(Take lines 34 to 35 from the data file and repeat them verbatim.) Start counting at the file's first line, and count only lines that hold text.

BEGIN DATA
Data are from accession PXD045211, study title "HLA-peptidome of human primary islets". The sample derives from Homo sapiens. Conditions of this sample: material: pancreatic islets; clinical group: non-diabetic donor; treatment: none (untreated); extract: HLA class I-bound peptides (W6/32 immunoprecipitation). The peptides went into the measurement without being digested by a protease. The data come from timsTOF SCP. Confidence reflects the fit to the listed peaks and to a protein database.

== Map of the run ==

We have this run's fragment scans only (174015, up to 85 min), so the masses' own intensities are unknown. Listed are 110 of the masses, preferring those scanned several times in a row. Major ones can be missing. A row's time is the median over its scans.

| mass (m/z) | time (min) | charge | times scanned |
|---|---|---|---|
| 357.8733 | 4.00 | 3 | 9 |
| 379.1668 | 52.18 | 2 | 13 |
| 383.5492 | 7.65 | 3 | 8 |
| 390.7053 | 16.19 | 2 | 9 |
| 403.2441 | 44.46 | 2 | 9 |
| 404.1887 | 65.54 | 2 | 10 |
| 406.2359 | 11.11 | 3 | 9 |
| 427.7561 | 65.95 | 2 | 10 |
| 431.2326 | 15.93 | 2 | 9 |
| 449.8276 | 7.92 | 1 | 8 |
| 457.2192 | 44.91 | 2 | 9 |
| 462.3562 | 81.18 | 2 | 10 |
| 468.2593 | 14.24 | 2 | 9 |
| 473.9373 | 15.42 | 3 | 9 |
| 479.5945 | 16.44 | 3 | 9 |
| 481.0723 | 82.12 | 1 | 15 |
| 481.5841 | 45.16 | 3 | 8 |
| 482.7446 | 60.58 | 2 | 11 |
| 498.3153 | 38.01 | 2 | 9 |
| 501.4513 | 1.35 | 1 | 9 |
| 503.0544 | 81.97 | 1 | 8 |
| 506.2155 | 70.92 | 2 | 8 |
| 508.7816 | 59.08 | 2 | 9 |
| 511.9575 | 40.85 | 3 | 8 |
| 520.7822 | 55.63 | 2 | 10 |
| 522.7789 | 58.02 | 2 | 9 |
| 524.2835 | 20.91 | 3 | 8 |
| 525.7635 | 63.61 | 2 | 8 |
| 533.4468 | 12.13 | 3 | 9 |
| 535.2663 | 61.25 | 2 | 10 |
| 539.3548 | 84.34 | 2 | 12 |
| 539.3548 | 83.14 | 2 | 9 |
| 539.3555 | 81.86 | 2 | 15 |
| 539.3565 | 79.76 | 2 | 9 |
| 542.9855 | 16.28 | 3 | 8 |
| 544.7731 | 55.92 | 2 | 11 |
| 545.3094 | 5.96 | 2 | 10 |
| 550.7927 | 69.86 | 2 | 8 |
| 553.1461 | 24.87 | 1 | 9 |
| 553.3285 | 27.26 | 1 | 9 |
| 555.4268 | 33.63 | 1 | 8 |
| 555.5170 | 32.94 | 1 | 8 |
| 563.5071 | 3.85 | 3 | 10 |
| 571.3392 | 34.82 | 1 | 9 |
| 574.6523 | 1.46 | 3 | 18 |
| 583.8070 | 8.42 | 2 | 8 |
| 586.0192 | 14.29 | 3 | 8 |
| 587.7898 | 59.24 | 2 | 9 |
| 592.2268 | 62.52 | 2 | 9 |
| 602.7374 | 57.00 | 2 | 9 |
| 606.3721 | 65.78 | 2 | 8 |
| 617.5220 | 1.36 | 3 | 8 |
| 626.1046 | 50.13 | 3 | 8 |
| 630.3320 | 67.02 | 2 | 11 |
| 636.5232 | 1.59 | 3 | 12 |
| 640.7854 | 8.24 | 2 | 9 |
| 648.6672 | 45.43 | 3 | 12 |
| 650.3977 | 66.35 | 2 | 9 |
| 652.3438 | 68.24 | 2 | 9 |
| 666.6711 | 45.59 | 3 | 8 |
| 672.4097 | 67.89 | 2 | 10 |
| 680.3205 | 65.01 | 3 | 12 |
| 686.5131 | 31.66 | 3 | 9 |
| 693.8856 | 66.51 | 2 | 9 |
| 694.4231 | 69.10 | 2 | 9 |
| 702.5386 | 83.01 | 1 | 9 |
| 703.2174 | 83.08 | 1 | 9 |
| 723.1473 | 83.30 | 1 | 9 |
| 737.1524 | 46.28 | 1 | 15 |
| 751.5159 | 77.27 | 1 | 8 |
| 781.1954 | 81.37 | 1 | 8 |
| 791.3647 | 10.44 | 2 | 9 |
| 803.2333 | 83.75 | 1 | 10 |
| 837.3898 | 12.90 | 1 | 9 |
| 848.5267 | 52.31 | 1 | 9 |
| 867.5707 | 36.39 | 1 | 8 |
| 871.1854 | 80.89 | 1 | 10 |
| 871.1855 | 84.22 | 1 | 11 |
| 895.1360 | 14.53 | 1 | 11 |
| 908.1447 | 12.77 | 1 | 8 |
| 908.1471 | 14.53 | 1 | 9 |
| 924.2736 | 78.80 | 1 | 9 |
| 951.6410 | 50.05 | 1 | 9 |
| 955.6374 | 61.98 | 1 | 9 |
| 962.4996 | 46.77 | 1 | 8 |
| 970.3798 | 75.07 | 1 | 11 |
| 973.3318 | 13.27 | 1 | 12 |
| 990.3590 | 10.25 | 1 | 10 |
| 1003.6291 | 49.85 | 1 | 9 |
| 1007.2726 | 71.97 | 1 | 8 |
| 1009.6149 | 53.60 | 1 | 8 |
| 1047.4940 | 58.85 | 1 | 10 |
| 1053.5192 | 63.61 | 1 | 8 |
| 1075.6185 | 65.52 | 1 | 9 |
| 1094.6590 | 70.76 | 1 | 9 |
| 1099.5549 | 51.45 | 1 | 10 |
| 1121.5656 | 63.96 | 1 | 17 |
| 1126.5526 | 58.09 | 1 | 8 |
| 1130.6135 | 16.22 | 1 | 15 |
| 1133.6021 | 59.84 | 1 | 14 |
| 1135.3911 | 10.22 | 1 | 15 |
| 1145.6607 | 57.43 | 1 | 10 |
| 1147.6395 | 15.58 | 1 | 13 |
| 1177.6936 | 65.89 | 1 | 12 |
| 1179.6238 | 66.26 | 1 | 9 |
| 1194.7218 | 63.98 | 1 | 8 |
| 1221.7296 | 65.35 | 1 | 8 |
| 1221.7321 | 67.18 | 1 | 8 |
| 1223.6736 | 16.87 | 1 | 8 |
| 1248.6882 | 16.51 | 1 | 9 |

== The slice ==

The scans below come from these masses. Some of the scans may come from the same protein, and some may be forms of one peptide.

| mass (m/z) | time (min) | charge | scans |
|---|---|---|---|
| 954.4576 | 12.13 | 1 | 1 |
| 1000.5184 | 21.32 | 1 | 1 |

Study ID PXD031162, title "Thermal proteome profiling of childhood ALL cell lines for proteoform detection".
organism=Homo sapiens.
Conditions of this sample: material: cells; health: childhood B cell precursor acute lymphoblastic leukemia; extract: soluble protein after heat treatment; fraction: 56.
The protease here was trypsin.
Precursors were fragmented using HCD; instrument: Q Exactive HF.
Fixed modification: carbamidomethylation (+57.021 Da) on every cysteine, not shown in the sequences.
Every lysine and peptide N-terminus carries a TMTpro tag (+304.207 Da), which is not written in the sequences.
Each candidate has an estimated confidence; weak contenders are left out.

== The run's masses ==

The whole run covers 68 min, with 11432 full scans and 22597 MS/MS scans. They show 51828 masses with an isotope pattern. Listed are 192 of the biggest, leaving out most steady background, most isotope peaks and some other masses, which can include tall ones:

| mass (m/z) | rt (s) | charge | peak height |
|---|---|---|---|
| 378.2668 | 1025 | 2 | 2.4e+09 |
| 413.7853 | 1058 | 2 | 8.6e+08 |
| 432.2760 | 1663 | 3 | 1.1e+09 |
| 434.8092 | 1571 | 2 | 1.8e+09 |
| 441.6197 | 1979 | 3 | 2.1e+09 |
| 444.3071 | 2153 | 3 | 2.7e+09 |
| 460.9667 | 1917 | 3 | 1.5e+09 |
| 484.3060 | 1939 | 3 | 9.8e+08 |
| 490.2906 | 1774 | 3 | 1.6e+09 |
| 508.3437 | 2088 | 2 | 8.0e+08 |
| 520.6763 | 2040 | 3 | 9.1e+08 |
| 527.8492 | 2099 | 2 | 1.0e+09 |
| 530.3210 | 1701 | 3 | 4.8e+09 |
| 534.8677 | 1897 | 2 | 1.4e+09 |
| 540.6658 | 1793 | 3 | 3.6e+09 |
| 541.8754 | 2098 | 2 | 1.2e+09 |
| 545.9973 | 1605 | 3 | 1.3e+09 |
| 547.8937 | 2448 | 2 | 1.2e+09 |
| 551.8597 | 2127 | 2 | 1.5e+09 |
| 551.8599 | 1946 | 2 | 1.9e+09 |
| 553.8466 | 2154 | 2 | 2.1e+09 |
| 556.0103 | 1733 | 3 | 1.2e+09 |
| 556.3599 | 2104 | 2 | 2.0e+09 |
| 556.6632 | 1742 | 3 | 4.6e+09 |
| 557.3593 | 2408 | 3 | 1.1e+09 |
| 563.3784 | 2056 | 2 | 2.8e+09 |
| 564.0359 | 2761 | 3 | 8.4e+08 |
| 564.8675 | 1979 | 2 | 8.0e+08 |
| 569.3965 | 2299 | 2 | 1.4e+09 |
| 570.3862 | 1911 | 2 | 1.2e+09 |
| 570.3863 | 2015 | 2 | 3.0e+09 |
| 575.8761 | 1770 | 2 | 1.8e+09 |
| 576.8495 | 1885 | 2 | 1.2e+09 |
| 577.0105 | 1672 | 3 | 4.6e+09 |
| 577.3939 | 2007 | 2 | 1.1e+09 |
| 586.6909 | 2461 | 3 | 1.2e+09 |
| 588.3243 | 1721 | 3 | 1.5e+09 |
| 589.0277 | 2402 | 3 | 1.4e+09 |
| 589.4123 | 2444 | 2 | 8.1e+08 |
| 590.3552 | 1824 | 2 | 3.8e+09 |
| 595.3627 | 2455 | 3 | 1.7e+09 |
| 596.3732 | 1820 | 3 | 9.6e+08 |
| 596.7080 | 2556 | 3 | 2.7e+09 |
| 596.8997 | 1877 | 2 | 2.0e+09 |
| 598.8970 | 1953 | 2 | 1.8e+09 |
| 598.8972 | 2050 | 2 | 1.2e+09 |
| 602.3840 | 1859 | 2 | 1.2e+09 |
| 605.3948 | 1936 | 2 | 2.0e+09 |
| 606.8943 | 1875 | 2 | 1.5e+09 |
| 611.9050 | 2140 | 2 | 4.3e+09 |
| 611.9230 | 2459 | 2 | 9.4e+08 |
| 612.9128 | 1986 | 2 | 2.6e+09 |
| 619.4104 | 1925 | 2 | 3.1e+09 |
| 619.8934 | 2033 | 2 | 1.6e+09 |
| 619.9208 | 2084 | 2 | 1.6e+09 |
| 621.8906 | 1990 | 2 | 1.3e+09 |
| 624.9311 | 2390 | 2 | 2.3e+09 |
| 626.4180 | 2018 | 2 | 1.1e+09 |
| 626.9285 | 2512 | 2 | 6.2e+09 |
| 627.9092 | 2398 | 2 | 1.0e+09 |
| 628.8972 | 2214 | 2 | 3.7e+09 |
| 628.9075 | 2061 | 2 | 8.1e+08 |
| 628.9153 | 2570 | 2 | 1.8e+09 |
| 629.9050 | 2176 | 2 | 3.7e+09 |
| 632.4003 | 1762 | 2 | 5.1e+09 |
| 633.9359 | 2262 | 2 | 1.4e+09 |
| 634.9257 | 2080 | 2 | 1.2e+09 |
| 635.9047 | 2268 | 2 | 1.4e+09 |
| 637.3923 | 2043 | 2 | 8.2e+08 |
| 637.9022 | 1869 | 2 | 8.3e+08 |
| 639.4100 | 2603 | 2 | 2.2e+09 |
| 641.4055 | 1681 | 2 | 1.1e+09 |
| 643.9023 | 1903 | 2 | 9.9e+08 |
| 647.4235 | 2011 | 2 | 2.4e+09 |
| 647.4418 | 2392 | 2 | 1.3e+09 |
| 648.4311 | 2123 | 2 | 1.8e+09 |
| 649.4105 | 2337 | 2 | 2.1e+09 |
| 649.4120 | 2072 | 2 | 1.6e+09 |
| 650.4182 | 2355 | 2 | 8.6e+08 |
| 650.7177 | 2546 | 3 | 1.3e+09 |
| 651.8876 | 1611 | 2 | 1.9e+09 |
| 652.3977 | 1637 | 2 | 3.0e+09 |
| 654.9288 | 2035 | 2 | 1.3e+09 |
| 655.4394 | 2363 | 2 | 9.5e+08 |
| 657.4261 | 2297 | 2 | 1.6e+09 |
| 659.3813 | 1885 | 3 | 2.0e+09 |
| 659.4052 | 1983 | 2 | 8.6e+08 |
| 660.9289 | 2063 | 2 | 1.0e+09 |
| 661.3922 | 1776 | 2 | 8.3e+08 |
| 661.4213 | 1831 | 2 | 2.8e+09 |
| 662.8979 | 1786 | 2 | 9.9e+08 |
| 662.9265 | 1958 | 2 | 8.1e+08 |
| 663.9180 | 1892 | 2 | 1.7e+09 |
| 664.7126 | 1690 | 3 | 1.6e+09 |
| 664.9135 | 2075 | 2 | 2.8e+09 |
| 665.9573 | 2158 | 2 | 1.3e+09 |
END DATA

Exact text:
| 533.4468 | 12.13 | 3 | 9 |
| 535.2663 | 61.25 | 2 | 10 |